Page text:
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We hereby declare that the project work entitled

IMPACT INVESTING is an authentic

record of our own work carried out as requirements of course ECONOMIC REFORMS IN INDIA under the guidance of Ms. Renu Lamba during August to December, 2012.

ABHINAV KAPOOR (09101013) AMAN GUPTA (09102052) CHETAN KHANNA (09102061) RAMAN MAKKAR (09102076) RISESH BHUTANI (09107051) SIDDHARTH GULERIA (09102079)
Date: ___________________

Certified that the above statement made by the students is correct to the best of my knowledge and belief.

Ms. Renu Lamba PEC University of Technology Chandigarh

1. 2. 3. 4. 5. Introduction..4 Executive Summary....6 The Current Market Landscape.12 Approaches To Impact Investing..20 Impact Investing In Education......22 a. Need..23 b. Case Study On i. Ashoka - Lumni28 ii. Team Lease - IIJT...37 6. Impact Investing In Clean Water..42 a. Water Crisis....43 b. Case Study On i. Manila Water.....47 ii. Water Health...56 7. Conclusion...65 8. Future Scope of Impact Investing in India.67

Impact investments: An emerging asset class
In a world where government resources and charitable donations are insufficient to address the worlds social problems, impact investing offers a new alternative for channelling large-scale private capital for social benefit. With increasing numbers of investors rejecting the notion that they face a binary choice between investing for maximum risk-adjusted returns or donating for social purpose, the impact investment market is now at a significant turning point as it enters the mainstream. In this work, we argue that impact investments are emerging as an alternative asset class. As such, we analyze the questions one would ask when adding impact investments to an investment portfolio. Specifically, we consider the following: What defines and differentiates impact investments? Impact investments are investments intended to create positive impact beyond financial return. As such, they require the management of social and environmental performance (for which early industry standards are gaining traction among pioneering impact investors) in addition to financial risk and return. We distinguish impact investments from the more mature field of socially- responsible investments (SRI), which generally seek to minimize negative impact rather than proactively create positive social or environmental benefit. Who is involved in the market and how do they allocate capital? Charting the landscape of the impact investment market, investors range from philanthropic foundations to commercial financial institutions to high net worth individuals, investing across the capital structure, across regions and business sectors, and with a range of impact objectives. How much financial return are investors expecting and realizing? In a survey conducted by J.P. Morgan of leading impact investors, which resulted in 24 respondents providing data on expected returns for over 1,100 individual investments. Reported return expectations vary dramatically: while some impact investors expect to outperform traditional investments, others expect to trade-off financial returns for social impact. Increasingly, entrants to the impact investment market believe they need not sacrifice financial return in exchange for social impact. Indeed, many have a regulated, fiduciary duty to generate risk- adjusted returns that compete with traditional investments. How large is the potential opportunity for investment in this market? J.P. Morgan has presented a new framework for measuring the potential scale of invested capital and profit. Applying their methodology to selected businesses within five sectors housing, rural water delivery, maternal health, primary education and financial services for the portion of the global population earning less than $3,000 a year, we find that even this -segment of the market offers the potential over the next 10 years for invested capital of $400bn$1 trillion and profit of $183$667bn.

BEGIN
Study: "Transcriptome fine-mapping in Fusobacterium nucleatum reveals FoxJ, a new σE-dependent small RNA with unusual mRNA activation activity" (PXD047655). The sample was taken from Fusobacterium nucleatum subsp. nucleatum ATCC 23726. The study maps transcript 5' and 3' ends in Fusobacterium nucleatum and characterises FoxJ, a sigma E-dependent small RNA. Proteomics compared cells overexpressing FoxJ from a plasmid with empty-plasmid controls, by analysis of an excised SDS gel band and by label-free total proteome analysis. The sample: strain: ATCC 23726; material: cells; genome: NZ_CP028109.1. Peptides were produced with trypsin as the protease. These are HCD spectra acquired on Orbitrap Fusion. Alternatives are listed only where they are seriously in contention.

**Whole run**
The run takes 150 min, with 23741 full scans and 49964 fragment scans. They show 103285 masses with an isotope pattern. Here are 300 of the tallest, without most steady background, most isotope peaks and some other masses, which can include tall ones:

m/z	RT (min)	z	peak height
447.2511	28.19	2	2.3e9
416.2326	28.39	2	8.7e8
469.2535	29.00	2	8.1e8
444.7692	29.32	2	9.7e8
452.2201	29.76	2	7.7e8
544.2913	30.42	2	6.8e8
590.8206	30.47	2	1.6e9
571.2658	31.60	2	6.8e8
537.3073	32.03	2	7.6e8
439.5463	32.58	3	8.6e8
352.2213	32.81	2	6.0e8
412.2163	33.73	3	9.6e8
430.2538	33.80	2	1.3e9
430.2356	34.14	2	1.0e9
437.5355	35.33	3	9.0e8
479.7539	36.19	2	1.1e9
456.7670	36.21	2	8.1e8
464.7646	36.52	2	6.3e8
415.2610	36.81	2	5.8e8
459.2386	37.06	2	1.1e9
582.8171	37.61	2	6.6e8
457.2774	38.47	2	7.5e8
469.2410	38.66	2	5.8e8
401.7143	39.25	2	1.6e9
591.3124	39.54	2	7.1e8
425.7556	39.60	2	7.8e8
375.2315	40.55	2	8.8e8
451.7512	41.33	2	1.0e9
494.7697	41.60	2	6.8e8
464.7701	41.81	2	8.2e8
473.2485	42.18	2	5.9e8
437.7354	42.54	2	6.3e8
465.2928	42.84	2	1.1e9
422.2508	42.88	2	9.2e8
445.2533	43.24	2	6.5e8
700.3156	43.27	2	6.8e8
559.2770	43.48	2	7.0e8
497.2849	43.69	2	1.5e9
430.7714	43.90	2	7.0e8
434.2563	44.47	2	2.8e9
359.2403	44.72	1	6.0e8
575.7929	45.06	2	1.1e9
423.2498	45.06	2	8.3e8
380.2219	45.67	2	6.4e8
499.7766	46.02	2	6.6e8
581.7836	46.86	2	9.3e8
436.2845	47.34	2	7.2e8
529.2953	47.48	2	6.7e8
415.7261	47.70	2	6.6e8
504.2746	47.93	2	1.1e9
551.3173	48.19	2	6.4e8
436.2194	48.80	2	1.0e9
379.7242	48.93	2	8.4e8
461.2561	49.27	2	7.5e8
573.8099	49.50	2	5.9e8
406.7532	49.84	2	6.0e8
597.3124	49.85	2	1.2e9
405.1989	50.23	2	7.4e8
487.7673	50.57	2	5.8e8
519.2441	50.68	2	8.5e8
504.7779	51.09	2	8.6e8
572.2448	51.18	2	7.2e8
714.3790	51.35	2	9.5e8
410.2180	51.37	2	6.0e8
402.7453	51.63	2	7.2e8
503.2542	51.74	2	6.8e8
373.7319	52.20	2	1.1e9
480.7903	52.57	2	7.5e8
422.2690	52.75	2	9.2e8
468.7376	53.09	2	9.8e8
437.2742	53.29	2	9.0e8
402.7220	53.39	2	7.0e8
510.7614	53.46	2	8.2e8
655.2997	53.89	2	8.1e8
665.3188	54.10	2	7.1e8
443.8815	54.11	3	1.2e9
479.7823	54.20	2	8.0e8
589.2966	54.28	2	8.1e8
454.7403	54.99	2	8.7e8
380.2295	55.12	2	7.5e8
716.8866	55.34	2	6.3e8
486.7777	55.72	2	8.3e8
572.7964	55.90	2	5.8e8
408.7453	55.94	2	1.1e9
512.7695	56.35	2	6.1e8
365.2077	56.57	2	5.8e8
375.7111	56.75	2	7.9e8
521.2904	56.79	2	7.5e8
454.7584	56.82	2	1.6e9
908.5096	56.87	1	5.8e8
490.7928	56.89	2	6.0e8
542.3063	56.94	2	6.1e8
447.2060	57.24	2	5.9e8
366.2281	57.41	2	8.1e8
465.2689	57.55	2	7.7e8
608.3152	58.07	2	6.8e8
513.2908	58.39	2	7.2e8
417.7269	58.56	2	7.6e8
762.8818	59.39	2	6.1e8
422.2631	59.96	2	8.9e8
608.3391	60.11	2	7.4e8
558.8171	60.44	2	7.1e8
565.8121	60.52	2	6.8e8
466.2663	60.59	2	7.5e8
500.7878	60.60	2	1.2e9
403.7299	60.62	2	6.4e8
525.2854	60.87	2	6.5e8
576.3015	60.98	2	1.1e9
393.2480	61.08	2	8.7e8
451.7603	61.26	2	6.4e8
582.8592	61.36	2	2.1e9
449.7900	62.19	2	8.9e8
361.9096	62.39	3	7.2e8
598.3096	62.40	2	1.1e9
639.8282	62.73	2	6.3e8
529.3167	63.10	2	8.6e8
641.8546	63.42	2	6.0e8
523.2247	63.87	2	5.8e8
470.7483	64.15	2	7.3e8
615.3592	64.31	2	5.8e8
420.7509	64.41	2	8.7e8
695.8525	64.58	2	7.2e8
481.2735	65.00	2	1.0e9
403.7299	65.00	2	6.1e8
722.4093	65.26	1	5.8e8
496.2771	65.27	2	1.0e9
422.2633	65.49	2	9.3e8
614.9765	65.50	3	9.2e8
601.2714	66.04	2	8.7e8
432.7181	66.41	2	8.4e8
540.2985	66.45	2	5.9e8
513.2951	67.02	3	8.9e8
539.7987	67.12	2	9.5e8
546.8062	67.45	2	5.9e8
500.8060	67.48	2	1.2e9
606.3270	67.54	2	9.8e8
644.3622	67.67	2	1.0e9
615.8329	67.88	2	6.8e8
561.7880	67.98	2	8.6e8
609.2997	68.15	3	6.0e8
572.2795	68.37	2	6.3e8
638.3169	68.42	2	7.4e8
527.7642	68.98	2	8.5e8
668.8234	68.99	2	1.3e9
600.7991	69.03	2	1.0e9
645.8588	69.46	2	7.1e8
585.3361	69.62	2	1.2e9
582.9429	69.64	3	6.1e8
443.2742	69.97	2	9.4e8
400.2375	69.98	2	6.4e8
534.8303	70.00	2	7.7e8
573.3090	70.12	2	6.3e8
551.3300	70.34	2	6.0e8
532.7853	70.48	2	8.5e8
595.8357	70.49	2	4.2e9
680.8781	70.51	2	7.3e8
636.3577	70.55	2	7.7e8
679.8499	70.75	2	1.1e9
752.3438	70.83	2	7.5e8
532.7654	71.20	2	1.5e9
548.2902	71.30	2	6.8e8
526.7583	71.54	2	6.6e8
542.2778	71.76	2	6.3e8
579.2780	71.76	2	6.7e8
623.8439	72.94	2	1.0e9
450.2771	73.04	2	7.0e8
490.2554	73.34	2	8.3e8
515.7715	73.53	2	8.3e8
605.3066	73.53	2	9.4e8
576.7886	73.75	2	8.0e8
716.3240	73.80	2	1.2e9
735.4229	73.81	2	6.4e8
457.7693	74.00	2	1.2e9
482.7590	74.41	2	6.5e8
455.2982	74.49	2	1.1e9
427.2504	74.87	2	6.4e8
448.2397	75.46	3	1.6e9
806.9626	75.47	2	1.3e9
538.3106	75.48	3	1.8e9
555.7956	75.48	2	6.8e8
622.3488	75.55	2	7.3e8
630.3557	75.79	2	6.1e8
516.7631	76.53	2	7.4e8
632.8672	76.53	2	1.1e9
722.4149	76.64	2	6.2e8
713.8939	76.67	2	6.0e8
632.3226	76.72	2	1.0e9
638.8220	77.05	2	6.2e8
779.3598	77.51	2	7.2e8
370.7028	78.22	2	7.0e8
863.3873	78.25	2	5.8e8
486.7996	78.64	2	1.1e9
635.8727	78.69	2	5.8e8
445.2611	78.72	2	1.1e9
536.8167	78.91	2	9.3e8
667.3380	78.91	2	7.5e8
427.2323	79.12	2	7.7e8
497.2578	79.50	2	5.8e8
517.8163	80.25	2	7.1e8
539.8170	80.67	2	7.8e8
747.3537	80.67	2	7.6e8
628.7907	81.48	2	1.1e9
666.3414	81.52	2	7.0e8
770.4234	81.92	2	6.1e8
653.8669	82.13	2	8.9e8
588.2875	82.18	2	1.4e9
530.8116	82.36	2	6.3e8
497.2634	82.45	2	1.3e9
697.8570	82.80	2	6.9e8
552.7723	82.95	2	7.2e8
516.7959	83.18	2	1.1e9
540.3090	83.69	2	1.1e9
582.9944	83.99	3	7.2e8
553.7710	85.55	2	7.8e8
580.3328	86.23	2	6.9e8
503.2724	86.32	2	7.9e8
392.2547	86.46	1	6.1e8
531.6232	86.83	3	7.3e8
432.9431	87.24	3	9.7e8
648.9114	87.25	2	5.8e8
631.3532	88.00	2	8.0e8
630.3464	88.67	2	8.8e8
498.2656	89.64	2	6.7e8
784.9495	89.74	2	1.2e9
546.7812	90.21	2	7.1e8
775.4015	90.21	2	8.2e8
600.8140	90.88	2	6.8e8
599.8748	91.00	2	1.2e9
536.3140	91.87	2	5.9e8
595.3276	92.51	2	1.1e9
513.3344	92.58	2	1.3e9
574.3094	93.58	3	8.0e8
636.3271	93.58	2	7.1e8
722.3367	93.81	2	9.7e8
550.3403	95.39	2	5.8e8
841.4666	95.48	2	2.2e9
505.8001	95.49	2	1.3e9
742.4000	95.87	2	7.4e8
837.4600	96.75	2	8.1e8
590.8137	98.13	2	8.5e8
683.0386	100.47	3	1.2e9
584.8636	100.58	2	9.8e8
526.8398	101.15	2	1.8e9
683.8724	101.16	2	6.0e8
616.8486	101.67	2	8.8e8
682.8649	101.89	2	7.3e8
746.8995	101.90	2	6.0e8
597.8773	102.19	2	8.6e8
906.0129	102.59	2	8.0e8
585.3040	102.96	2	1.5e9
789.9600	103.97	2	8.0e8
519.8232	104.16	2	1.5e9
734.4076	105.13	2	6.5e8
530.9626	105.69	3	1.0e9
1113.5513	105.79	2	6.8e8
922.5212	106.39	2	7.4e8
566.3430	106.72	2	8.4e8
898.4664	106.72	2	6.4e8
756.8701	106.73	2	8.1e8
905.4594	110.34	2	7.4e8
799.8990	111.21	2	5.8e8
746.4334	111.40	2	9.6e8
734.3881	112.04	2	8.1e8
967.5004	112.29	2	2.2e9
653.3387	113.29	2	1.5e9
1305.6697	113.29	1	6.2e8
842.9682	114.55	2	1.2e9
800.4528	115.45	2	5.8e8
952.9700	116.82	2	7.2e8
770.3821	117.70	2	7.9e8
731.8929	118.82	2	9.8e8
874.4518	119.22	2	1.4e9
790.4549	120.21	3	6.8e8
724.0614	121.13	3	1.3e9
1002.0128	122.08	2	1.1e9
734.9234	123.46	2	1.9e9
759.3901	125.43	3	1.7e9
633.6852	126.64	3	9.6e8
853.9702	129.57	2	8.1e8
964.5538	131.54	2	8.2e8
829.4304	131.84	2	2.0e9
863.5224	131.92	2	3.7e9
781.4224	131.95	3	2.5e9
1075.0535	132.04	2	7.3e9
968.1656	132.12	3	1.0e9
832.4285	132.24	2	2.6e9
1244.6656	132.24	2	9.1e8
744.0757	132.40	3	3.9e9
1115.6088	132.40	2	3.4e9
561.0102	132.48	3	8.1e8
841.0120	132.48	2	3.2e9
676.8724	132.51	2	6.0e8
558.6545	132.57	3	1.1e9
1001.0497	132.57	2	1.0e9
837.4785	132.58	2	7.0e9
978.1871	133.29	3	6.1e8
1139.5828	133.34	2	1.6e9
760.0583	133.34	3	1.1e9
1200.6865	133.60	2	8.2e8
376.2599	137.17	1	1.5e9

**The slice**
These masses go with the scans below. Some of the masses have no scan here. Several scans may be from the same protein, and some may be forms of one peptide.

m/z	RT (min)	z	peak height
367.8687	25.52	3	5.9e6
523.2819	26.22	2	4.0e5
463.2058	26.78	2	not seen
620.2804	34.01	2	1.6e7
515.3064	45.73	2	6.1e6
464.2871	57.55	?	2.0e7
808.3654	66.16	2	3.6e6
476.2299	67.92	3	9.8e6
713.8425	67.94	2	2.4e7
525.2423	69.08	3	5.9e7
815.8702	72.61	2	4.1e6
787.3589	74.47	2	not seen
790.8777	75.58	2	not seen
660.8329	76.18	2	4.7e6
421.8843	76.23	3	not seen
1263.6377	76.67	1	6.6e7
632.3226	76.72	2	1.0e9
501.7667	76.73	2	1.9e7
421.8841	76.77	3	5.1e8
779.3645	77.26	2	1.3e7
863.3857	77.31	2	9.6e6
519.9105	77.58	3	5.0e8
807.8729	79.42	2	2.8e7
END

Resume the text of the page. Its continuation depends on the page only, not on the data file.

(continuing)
What does risk management and social performance monitoring involve? Our analysis of impact investment risk management includes components similar to those for venture capital or high yield debt investments (with country and currency risk components for emerging market transactions), with a unique set of complexities arising from social performance measurement and reputational exposure. Measuring and monitoring social performance are essential to track progress toward the intended impact and to manage the reputational exposure, but are challenging and potentially expensive in practice. Market initiatives are in place to build third party systems to facilitate these efforts.